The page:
Meet Sofia Ocegueda
Psychology major and Hispanic Studies minor, on the Pre-Med track.
Involvements on Campus: I’m involved with a lot of mentoring programs, including SOAR, a mentoring program for middle-school Latinos, and NC Sli, a mentoring program for Latino high schoolers. I feel like it’s important to give back to the community and give back the knowledge you acquired, and just let other students know that it’s possible to become a Tar Heel.
Carolina Opportunities: I am a Covenant scholar, and the program really helped me out. They reach out and give advice if you’re feeling troubles here academically. I just had lunch with my advisor at Top of the Hill, and it was really nice talking to him and just telling him what I’m going through to go into the classroom with more confidence.
There’s also work-study, so if you want to work here, it’s definitely possible. I am a research assistant at UNC Hospitals in the Pediatrics division. You get experience interacting with doctors, interacting with other students that may be in the medical field, and learning about research and fields that you may be interested in.
Why Carolina: I chose Carolina because I felt like it was a family, and I wanted to be a part of that Tar Heel spirit. I felt like as a Latina, my story was going to be heard. When I came to visit for the first time, I enjoyed seeing that all the minorities were somehow involved. That’s why I wanted to come here, because I would feel included, and not just put in a separate little circle.
Meet Taylor Edwards, Class of 2017
Hometown: Woodbridge, VA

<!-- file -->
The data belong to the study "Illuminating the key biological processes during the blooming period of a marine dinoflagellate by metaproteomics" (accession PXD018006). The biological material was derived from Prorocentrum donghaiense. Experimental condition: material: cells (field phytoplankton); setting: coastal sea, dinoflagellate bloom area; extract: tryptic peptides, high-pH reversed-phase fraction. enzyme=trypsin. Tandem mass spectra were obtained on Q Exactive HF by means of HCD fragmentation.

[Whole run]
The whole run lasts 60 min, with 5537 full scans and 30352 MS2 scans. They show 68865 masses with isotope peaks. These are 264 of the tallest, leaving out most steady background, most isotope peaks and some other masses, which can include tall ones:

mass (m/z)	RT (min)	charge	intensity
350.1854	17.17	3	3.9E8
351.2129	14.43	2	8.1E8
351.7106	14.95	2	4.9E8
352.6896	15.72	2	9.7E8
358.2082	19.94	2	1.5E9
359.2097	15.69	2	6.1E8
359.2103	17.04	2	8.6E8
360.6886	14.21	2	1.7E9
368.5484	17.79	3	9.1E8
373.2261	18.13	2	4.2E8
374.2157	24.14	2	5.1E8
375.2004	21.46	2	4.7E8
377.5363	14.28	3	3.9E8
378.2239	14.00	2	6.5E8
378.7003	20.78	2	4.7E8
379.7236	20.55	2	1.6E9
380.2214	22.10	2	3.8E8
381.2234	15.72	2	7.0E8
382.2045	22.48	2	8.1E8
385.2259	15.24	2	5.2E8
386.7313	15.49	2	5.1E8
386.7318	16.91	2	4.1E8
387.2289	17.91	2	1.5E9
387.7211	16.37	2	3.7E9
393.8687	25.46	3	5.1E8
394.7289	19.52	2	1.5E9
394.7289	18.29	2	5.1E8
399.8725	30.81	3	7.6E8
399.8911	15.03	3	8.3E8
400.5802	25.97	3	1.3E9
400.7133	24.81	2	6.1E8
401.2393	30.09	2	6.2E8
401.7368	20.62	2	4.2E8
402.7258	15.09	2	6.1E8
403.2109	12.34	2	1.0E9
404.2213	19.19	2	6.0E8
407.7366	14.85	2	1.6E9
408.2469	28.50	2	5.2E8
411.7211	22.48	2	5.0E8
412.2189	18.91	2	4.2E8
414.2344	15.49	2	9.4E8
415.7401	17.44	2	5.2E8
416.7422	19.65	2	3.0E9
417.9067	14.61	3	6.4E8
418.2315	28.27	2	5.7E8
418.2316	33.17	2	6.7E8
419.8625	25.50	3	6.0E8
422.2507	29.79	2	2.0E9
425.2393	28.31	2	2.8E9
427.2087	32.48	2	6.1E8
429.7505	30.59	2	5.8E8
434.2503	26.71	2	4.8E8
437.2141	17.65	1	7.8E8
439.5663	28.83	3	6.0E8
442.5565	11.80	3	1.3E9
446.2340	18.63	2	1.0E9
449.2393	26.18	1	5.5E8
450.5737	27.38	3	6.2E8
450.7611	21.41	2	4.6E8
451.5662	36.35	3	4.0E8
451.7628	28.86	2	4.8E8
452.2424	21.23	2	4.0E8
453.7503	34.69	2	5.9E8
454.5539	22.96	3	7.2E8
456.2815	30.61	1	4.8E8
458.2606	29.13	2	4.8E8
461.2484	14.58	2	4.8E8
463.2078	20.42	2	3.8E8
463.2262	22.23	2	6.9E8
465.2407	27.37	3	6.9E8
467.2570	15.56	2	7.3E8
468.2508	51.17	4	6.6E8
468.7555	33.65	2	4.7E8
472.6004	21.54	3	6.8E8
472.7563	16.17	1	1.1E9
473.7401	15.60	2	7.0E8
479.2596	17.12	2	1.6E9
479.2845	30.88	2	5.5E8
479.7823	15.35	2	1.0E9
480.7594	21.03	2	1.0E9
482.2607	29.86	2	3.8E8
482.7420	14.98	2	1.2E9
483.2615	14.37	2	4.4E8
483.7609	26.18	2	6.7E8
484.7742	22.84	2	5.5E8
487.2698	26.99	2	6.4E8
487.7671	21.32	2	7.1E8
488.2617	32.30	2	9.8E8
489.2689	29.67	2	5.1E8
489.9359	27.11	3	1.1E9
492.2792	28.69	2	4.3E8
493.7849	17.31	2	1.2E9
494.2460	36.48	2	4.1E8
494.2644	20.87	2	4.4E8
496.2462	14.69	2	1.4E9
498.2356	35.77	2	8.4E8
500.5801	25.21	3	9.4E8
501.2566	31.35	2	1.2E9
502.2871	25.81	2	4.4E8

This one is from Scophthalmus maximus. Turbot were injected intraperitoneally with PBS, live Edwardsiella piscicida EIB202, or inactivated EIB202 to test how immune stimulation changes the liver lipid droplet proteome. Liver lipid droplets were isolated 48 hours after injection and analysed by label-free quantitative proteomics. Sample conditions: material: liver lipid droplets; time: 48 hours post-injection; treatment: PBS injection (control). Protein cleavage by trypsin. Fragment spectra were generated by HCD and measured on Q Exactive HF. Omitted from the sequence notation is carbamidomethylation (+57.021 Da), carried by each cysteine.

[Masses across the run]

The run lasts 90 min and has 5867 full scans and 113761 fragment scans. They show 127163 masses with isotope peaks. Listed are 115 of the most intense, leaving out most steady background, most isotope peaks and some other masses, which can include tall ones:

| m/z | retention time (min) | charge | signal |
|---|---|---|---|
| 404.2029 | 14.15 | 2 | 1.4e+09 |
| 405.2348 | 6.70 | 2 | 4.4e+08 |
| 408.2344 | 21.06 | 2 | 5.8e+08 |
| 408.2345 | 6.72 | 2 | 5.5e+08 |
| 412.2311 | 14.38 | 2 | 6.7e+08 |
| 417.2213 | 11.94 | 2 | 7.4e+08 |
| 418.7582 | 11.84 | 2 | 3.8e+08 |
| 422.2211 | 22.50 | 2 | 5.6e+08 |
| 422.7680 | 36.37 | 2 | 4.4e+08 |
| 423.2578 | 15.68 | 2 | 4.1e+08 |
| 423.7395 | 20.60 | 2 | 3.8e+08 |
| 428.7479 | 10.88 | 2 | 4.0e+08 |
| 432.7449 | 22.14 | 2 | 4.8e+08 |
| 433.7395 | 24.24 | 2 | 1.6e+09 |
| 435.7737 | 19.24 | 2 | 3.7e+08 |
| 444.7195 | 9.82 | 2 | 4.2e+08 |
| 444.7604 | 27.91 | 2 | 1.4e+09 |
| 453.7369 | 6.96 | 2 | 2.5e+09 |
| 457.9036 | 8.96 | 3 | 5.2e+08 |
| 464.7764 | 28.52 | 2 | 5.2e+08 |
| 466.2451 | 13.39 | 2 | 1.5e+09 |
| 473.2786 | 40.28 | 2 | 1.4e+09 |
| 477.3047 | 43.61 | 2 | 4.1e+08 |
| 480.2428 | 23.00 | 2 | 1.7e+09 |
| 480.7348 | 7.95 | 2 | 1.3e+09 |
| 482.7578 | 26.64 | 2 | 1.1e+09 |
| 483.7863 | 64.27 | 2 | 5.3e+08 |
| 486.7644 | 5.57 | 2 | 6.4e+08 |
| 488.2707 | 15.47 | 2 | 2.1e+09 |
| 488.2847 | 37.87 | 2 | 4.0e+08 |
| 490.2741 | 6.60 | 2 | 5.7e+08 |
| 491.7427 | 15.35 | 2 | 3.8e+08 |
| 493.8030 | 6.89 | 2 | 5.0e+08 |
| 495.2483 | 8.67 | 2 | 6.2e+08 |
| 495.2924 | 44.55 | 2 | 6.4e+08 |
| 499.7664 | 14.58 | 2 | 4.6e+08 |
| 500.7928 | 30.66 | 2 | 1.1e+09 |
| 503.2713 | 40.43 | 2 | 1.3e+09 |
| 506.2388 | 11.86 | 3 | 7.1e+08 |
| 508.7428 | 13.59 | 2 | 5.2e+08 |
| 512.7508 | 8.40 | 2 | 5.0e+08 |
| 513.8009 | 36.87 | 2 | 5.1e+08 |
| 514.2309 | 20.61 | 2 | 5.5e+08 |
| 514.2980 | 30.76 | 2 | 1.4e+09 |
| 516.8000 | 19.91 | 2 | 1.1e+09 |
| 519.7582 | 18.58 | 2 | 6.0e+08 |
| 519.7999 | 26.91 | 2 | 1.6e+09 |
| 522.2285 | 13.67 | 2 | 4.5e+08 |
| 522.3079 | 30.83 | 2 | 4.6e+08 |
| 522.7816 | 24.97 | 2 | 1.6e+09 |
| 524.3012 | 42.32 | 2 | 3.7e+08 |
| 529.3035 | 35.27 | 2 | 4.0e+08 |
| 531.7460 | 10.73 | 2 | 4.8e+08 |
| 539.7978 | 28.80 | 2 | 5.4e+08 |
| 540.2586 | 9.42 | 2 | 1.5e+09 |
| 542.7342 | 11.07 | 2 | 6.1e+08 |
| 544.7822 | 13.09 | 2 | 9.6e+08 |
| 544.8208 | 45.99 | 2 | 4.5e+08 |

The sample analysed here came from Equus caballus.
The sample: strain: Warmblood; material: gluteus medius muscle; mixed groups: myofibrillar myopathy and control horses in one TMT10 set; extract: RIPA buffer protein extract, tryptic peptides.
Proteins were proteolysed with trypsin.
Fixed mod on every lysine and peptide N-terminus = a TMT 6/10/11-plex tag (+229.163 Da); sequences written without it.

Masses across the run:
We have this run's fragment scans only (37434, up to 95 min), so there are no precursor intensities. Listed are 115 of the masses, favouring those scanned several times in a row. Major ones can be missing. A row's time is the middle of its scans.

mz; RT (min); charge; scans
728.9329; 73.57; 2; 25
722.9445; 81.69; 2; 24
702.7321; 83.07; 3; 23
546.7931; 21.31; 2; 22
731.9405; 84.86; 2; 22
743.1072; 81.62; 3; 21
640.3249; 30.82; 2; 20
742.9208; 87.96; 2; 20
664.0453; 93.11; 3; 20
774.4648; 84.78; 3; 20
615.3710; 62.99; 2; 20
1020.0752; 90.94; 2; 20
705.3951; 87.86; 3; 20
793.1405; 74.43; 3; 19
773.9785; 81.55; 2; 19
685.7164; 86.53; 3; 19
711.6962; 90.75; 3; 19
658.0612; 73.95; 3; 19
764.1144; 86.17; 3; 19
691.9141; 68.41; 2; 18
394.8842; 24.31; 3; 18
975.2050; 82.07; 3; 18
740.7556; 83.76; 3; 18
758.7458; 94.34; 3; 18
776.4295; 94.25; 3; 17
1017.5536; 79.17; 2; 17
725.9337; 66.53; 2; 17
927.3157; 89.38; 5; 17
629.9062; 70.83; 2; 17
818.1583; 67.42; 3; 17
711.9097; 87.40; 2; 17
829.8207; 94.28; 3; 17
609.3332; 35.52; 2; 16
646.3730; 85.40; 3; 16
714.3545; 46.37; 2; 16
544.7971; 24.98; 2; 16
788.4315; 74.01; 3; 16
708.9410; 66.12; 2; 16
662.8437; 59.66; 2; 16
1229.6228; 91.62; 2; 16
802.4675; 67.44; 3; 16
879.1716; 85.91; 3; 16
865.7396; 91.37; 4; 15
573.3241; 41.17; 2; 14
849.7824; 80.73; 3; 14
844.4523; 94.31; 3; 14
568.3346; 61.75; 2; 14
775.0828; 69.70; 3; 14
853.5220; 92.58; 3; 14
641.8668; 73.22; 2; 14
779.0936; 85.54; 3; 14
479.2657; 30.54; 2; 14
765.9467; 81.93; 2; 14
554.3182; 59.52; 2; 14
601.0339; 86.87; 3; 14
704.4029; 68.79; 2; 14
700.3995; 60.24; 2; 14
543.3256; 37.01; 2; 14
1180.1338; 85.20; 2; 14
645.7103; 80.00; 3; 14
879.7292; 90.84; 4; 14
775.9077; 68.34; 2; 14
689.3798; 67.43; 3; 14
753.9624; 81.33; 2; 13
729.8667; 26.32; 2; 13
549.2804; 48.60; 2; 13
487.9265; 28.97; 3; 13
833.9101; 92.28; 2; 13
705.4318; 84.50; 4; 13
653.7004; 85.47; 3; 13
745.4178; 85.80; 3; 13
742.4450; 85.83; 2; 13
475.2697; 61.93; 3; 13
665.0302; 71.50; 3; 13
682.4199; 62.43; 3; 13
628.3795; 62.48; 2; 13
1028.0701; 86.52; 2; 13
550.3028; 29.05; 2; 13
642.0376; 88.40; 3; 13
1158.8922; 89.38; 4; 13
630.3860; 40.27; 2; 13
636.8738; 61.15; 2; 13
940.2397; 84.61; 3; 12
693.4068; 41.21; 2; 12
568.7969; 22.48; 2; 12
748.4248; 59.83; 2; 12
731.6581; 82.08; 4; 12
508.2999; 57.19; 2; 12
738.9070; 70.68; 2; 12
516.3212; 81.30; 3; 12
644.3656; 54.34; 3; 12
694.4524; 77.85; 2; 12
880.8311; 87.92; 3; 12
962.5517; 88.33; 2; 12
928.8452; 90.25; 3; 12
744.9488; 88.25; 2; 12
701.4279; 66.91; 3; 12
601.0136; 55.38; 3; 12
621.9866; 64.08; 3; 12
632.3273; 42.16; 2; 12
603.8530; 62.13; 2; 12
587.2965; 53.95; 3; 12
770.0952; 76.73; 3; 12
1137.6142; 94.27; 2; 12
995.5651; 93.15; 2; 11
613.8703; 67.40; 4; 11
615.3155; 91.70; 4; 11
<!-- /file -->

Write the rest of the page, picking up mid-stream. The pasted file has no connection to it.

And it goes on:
Why did you join Army ROTC at UNC?
I joined ROTC my junior year, and I really love it. At first I was skeptical because you have to wake up at 5 a.m. and have to devote a lot of time to it, but it really taught me to step outside my comfort zone. It gave me a lot more confidence, and it brought me closer to a lot of people that I may not have otherwise met.
I had a select view of the world and everything around me, but ROTC really opened my eyes to a bigger picture. It focuses on a bigger picture of life, not just what’s right in front of you and what you’ve always known.
What can students expect throughout the program?
For first year you have to take one class per semester, and it’s pretty light, mostly on tactics and what a normal army unit would do. You have physical training (PT) three days a week and one two-hour lab. And there will be that steady progression from your first year to your senior year each semester that you take the classes.
As you progress to the higher classes, it’s more focused on leadership, instead of the tactical aspect of it. You’ll go more in depth about ethics and what you think about policies that are passed in the government. Now as a senior, we talk a lot about leadership, especially what it means to be a good leader. They really help you with your strengths and weaknesses to improve your leadership skills.
I came here for a tour the summer before my senior year of high school and fell in love with the atmosphere, the look of the campus, and the Psychology department with its promise of small, intimate classes and research opportunities. Surprisingly, Carolina offered me more money in scholarships than any of the in-state schools I got into, which was an added bonus on top of my early devotion to going to this school.